’Class 0’ rating was used for external walls until 2018 despite being based on how fire behaves indoors
The government official responsible for fire safety in buildings had not questioned flawed fire ratings for cladding before the Grenfell Tower disaster, the inquiry into the 2017 blaze was told yesterday.
Brian Martin said he did not think he had “considered” that the Class 0 rating, which is based on how fire behaves indoors, might have been an “inappropriate” way to judge the fire safety of external walls.
The UK Class 0 rating was used in government guidance to mark a cladding system as safe until December 2018, when it was removed in the wake of the fire at Grenfell Tower.
But the specification is based on two testing regimes for internal walls and ceilings. It also focused on how fire spreads across the surface of materials, meaning that products which contained combustible cores –such as the highly combustible ACM cladding used on Grenfell Tower –were sometimes able to obtain the rating.
Martin, who had responsibility for fire safety guidance at the Department for Communities and Local Government from 2008 to 2017 despite having no formal training in the field, was questioned at yesterday’s hearing about the government’s use of Class 0.
Counsel to the Inquiry Richard Millett QC asked him: “Did it ever occur to you… that [Class 0] are inapposite tests for an external wall, given their origins?”
Martin replied: “I don’t think I had considered that before Grenfell Tower.”
He was also asked about the suitability of the Euroclass B rating, which was used alongside Class 0 to assess the safety of cladding from 2002. The European standard, although tougher to achieve than Class 0, was largely based on a ”room corner test” - in this case a burning waste paper bin in the corner of a room.
Millett asked Martin whether he ever had “cause to consider whether that test [the room corner test] was useful for assessing fire behaviour in circumstances far removed from that scenario, namely on the external face of a high−rise building?”
Martin said it was “generically… a subject that I was aware of, not specifically in relation to external walls”. He added: “The tests get used in a wide range of applications, many of which are not directly comparable to an internal wall lining.”
Pressed on whether he had considered whether Euroclass B was an appropriate test for external walls, he said: “I don’t think I did”.
Martin was also questioned about the government’s response to the 1999 Garnock Court fire in Irvine, Scotland, which destroyed flats across nine floors of a 14-storey residential block after the building’s combustible cladding caught fire. Martin was a member of a team of researchers from the Building Research Establishment (BRE) investigating the fire.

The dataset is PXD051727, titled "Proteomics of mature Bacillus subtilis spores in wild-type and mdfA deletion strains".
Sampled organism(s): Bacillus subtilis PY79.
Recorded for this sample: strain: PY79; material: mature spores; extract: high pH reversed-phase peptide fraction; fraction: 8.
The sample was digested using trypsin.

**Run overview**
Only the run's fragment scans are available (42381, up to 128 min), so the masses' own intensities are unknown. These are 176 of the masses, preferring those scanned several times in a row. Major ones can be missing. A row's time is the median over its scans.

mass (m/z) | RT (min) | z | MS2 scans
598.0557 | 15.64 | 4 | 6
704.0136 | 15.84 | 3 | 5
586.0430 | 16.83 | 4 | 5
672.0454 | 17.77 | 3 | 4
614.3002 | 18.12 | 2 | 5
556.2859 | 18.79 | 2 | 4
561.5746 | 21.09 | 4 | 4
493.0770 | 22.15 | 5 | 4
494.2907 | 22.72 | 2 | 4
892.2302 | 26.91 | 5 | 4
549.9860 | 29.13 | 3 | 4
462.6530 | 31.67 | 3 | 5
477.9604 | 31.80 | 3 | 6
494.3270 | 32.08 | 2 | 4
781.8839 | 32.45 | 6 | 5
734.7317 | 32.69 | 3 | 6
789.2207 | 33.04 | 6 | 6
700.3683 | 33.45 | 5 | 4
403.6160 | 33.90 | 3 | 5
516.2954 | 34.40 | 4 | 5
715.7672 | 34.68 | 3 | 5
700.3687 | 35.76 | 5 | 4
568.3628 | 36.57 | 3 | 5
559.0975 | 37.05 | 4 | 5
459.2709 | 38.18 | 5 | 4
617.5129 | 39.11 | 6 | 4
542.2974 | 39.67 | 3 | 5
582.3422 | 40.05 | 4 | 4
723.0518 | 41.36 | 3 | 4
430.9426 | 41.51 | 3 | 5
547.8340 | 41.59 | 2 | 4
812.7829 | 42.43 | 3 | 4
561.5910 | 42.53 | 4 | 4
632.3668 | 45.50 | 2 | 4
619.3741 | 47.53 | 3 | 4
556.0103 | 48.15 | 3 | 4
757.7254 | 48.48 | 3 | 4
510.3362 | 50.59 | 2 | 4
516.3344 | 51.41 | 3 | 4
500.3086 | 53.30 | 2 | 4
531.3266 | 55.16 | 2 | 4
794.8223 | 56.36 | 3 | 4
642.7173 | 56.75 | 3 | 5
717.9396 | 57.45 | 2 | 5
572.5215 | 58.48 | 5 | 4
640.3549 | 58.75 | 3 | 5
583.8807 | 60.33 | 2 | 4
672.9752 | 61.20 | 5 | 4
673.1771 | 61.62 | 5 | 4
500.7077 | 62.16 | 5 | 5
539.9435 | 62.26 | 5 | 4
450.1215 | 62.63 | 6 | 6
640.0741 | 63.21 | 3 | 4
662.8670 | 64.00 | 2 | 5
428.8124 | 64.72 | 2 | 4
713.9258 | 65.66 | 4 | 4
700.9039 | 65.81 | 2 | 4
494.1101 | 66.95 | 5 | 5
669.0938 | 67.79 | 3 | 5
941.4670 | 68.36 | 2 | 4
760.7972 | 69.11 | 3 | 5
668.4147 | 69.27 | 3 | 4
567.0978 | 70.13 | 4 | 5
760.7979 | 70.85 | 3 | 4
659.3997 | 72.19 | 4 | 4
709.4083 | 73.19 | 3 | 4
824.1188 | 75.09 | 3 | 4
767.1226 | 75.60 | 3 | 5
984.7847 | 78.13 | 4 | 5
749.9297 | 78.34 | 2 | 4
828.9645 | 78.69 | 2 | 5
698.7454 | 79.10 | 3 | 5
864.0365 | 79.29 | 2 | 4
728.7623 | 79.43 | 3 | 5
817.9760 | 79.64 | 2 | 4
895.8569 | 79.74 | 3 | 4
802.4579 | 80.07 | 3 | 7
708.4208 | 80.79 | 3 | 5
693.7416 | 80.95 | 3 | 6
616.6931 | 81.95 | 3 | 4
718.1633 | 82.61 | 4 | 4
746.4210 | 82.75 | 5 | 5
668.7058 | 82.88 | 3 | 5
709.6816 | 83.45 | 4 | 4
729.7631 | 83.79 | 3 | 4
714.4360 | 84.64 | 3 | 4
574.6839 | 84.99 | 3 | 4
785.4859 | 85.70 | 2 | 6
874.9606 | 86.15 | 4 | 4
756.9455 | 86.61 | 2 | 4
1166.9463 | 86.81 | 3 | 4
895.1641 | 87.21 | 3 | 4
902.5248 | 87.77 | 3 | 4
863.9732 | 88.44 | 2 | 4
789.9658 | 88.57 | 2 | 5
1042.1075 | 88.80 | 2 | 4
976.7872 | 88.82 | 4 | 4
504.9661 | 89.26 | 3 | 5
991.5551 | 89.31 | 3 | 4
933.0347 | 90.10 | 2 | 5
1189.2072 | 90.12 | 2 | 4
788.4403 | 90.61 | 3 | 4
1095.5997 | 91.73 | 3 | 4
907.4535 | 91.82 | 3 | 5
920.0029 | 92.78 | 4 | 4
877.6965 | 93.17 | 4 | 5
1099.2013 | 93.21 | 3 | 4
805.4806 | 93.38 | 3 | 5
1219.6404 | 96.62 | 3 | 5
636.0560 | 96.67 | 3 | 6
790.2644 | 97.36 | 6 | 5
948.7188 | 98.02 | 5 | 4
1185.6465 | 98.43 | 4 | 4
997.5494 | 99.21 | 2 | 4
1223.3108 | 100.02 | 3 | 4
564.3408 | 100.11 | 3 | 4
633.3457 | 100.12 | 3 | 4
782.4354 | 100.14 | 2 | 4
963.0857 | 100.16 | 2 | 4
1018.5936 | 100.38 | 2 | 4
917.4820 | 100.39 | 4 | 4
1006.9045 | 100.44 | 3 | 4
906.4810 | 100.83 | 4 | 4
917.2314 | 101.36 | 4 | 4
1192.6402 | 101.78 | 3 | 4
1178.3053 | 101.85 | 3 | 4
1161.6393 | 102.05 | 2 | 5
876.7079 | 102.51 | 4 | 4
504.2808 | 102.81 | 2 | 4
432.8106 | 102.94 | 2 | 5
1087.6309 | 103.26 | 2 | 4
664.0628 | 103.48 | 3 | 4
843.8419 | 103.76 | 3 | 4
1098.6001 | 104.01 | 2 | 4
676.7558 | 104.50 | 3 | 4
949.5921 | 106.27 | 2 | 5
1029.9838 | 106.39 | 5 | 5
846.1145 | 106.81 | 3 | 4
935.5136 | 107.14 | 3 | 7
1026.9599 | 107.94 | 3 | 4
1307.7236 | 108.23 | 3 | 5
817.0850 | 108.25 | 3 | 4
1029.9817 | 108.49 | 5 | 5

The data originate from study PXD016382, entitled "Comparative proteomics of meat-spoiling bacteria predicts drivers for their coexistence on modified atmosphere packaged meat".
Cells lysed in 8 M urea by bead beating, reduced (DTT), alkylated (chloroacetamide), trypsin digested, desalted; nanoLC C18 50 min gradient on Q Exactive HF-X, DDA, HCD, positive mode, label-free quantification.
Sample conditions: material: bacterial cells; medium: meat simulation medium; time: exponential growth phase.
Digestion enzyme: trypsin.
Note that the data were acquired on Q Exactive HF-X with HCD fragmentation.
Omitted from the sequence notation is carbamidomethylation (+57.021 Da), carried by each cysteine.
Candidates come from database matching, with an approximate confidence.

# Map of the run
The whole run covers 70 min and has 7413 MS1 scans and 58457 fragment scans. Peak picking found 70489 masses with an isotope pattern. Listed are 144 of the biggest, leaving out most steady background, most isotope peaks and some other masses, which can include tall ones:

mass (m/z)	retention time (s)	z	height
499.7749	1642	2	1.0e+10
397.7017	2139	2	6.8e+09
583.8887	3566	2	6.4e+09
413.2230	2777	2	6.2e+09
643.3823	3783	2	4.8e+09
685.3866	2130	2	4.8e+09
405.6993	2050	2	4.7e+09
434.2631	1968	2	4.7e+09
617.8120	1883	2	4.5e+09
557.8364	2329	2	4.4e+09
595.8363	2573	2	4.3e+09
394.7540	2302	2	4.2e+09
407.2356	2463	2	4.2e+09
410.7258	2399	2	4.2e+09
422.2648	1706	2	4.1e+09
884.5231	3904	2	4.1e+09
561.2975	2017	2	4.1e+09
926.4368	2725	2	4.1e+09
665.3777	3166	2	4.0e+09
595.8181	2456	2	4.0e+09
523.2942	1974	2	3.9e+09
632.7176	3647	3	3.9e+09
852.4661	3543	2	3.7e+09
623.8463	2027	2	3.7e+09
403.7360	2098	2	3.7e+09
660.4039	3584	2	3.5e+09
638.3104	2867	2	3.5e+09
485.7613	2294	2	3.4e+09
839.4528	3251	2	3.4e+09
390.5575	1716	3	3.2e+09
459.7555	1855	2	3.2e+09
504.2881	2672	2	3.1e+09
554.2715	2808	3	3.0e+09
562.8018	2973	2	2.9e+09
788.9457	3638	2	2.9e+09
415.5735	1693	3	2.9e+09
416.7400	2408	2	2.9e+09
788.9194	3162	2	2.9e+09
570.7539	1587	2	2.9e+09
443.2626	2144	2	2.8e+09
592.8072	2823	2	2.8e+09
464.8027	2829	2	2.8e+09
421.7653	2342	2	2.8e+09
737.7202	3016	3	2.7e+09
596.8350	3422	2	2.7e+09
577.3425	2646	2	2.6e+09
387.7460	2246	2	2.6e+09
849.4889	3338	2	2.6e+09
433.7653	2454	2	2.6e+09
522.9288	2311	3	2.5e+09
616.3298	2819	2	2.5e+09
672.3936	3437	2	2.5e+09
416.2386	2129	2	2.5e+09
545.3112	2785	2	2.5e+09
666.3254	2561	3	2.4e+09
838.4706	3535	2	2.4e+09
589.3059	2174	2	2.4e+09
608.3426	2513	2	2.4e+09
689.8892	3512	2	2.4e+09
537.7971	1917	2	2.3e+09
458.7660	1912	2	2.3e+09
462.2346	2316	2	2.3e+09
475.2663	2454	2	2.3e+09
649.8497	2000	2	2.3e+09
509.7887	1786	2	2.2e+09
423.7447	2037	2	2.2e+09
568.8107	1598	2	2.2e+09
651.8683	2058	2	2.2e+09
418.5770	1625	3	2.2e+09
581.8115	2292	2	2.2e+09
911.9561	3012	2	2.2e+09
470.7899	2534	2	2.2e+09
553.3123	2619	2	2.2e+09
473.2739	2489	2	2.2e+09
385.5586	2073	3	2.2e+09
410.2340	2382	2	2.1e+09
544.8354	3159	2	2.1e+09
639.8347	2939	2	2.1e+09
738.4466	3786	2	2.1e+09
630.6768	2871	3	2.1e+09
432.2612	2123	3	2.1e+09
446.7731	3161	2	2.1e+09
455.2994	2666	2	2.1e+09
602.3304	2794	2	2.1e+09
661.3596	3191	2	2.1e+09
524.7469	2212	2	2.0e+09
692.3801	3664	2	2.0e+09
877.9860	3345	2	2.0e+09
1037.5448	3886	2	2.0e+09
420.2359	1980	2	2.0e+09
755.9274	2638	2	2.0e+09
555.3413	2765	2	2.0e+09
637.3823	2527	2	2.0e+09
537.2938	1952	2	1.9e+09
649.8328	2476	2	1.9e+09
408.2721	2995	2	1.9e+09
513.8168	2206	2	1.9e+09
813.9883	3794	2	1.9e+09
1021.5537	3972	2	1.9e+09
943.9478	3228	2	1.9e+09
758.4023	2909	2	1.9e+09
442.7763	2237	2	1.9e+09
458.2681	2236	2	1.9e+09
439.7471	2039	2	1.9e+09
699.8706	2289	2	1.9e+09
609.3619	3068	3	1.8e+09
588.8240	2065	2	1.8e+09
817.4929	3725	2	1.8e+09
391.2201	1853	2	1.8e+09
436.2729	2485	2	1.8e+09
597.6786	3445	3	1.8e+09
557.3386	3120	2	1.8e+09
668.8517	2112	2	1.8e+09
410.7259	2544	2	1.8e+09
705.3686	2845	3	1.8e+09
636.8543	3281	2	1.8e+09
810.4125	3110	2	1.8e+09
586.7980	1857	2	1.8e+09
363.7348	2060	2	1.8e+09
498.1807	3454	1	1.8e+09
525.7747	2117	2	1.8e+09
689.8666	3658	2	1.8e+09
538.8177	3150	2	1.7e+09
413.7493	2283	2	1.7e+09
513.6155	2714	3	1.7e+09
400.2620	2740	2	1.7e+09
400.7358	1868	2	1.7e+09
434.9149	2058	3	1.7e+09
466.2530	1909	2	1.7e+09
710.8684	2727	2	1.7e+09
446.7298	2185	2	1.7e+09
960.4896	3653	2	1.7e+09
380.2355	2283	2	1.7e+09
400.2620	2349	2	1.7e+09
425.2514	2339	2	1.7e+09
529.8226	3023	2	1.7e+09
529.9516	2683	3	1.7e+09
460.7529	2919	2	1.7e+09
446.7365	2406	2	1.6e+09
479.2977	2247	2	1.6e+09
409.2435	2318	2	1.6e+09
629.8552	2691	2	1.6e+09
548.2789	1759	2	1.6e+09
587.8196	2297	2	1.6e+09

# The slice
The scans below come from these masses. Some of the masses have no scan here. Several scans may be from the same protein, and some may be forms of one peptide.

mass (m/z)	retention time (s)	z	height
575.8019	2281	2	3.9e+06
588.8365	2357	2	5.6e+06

He co-authored a report for North Ayrshire council which said that, although the cladding material used on the building “should have been Class 0, we have reservations about its current performance”.
It added: ”We suggest that non-combustible materials are chosen wherever possible.”
This was followed by a December 1999 report on the dangers of cladding fires by a group of MPs which called for the Class 0 rating to be replaced by a requirement that cladding systems be either “entirely non-combustible” or pass a new BRE fire test.
However, the government did not follow the recommendation in an April 2000 revision of building fire safety guidance and chose to keep the Class 0 rating.
In August of that year, the BRE delivered a second report on the Garnock Court fire which was largely identical to the first, except that the advice on using non-combustible materials had been removed. All references to Class 0 in the report had also been removed.
Asked if the references to Class 0 had been removed “at the request of the department”, Martin said: “Not that I’m aware of.”
Millett then asked: “Do you accept that the only explanation for those excisions is that somebody was told to excise them in order to make the BRE’s report to government in 2000 about Garnock Court consistent with the government’s earlier decision to reject the select committee’s recommendation?”
Martin replied: “I don’t know for sure because I wouldn’t have been involved in that conversation. But I find that hard to believe.”
But asked if he could provide an explanation for why the report had been changed, he admitted: “It does seem odd. I can’t think of a good reason for it.”
Martin was also asked why the Class 0 rating had not been looked at again until a 2006 revision of fire safety guidance. He said: “I think we just considered it as water under the bridge.
“It sounds really glib, and I’m sorry, but that’s - those were decisions that had been made and so, unless there was a driver to revisit them, it didn’t come up.”
The inquiry continues.